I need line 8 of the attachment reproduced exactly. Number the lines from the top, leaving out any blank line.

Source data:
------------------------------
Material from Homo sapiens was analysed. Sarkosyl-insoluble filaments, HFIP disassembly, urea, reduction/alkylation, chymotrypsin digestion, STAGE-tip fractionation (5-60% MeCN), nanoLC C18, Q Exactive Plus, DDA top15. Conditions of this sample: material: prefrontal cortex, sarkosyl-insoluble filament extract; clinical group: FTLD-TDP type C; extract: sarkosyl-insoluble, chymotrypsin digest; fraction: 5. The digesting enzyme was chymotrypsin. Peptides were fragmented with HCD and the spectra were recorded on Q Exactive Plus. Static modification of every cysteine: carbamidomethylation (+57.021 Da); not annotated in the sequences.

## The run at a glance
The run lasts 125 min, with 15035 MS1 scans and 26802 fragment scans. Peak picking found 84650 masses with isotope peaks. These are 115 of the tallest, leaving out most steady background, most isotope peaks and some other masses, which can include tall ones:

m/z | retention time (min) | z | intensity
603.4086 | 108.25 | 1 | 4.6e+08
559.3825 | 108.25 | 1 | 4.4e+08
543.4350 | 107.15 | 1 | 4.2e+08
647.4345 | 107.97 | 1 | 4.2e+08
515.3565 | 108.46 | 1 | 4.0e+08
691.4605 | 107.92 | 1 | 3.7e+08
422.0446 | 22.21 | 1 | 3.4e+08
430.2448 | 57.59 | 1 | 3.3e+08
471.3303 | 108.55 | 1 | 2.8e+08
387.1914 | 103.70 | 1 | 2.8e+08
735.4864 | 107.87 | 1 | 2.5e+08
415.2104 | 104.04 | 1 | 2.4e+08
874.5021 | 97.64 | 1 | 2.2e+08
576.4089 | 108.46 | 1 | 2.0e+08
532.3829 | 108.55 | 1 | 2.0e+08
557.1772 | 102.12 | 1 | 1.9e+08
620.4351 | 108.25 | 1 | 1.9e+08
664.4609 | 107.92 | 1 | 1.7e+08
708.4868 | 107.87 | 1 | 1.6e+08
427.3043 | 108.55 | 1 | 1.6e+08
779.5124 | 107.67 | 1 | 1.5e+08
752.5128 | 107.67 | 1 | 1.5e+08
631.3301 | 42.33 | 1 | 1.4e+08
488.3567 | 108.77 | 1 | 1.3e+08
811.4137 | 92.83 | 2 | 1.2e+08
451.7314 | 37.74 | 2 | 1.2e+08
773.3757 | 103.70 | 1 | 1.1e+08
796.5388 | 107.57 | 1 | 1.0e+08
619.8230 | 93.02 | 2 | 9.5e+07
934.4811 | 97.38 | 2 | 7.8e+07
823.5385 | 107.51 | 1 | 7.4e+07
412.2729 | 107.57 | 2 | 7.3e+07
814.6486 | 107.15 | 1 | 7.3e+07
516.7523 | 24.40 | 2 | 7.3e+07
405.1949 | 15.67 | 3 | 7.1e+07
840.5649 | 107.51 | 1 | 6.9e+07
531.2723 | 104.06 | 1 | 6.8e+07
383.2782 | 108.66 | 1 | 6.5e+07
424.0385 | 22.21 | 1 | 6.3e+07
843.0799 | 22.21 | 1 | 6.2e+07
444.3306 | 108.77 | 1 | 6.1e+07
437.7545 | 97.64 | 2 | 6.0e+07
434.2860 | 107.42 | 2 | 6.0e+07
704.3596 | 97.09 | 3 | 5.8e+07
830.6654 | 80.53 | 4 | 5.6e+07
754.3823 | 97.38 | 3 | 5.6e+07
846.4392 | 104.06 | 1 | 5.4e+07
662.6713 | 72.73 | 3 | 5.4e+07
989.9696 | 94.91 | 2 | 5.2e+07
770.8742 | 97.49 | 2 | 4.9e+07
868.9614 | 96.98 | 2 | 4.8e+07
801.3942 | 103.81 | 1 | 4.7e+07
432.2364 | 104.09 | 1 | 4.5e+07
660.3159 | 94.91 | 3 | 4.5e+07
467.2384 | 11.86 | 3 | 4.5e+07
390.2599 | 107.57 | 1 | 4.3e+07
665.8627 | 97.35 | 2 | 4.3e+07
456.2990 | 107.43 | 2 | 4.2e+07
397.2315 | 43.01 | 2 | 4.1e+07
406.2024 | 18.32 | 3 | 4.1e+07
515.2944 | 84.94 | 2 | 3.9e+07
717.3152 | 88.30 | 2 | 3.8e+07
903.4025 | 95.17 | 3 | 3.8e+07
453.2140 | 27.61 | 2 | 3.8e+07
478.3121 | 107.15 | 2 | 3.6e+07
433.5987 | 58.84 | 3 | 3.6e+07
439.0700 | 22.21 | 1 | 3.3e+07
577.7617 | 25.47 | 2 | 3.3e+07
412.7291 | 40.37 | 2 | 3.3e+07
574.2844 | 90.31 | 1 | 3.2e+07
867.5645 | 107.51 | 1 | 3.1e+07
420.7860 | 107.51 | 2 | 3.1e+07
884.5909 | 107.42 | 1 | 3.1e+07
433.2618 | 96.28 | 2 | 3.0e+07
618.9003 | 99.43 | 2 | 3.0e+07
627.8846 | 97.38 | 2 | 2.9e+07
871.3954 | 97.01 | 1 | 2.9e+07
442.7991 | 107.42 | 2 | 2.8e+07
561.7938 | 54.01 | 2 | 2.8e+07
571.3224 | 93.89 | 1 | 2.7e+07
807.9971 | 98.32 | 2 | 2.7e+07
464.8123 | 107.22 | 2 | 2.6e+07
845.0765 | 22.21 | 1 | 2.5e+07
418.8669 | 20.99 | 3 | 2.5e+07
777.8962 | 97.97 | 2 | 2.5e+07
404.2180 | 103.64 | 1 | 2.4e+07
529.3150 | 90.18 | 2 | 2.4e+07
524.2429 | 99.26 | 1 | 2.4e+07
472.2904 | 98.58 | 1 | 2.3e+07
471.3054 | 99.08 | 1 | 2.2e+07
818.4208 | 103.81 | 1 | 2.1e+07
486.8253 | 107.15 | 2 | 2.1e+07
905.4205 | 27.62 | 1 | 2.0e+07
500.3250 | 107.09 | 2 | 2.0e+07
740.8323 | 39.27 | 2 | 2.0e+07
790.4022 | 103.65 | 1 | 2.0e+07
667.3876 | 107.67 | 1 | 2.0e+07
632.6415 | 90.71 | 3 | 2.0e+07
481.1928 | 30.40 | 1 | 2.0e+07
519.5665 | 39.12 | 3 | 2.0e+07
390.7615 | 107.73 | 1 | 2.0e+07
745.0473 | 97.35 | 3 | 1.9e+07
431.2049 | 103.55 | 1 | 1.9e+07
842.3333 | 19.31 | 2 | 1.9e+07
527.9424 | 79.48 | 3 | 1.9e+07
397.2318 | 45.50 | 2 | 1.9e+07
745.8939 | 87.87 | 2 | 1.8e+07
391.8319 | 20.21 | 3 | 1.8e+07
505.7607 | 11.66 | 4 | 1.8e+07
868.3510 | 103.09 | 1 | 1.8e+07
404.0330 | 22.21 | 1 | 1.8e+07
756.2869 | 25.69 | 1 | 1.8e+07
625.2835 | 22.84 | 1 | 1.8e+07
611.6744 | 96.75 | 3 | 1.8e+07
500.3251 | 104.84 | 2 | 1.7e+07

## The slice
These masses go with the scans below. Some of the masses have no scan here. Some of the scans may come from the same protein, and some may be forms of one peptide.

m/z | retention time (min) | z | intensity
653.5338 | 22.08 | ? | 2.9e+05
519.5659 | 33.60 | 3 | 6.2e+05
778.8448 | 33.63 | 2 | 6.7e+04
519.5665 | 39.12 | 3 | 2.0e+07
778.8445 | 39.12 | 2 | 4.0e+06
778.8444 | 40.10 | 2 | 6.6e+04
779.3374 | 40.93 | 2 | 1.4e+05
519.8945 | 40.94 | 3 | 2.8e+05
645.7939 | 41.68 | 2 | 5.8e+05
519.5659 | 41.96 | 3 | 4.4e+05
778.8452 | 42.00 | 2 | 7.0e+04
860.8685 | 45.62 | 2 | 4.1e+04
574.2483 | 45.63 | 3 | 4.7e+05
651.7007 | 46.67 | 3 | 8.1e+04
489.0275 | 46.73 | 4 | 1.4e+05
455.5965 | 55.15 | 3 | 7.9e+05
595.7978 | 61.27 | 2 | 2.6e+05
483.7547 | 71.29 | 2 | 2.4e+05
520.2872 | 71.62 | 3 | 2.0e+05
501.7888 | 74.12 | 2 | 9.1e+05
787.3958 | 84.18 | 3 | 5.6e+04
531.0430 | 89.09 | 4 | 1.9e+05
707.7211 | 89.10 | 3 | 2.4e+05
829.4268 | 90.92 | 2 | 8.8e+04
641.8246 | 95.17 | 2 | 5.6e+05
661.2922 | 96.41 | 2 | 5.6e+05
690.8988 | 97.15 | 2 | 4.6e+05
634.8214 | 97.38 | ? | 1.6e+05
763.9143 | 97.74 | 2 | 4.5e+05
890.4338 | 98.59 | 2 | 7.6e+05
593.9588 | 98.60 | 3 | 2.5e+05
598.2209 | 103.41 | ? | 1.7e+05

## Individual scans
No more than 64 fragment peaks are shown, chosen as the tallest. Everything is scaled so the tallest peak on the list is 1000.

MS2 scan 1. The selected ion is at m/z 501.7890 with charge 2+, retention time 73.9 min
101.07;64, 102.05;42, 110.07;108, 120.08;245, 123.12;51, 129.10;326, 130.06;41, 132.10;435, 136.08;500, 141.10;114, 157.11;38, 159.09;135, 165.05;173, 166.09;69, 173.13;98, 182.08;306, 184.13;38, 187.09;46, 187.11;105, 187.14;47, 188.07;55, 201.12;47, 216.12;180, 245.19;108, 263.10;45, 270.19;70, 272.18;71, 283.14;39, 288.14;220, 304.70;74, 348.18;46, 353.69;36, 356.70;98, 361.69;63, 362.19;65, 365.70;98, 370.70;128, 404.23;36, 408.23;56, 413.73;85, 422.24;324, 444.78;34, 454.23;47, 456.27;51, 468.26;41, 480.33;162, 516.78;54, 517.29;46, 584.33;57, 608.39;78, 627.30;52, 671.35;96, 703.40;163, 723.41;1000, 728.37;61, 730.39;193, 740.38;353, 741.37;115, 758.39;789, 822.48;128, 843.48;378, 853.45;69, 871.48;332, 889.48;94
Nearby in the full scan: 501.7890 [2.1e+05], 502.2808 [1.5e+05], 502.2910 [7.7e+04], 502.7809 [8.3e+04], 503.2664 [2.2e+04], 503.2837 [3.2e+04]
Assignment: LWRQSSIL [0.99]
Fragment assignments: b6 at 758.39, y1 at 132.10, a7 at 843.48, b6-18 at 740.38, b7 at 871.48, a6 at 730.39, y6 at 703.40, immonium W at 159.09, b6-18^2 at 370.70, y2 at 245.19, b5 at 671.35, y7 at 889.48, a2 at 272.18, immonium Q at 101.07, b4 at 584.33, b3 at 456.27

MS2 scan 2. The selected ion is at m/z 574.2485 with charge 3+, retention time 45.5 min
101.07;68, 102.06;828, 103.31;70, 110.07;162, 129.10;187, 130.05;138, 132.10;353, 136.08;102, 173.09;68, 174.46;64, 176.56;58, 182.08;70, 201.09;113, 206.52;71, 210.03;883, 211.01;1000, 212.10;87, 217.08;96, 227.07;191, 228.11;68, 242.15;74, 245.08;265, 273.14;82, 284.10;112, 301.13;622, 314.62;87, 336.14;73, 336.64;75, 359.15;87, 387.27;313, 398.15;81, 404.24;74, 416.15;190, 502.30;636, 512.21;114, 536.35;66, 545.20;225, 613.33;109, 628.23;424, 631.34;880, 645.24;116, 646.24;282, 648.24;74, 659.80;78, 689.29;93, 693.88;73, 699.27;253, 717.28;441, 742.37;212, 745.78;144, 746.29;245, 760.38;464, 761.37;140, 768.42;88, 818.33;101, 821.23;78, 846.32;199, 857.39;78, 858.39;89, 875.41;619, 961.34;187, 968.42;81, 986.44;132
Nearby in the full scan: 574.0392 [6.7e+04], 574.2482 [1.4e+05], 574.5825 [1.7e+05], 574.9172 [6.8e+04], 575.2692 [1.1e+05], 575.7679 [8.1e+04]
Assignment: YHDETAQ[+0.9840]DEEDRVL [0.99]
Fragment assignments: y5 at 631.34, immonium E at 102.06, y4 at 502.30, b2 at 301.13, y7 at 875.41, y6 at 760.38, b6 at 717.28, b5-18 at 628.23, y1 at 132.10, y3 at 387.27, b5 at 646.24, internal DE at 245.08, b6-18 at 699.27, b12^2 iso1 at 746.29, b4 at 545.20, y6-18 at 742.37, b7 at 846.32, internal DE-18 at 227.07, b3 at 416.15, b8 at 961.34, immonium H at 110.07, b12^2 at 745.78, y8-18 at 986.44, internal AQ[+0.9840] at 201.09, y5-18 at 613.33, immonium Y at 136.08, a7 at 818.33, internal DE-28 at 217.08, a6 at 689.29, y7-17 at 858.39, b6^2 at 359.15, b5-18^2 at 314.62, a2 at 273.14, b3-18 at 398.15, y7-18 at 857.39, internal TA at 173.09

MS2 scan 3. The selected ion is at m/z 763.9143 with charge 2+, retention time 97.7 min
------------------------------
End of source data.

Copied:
647.4345 | 107.97 | 1 | 4.2e+08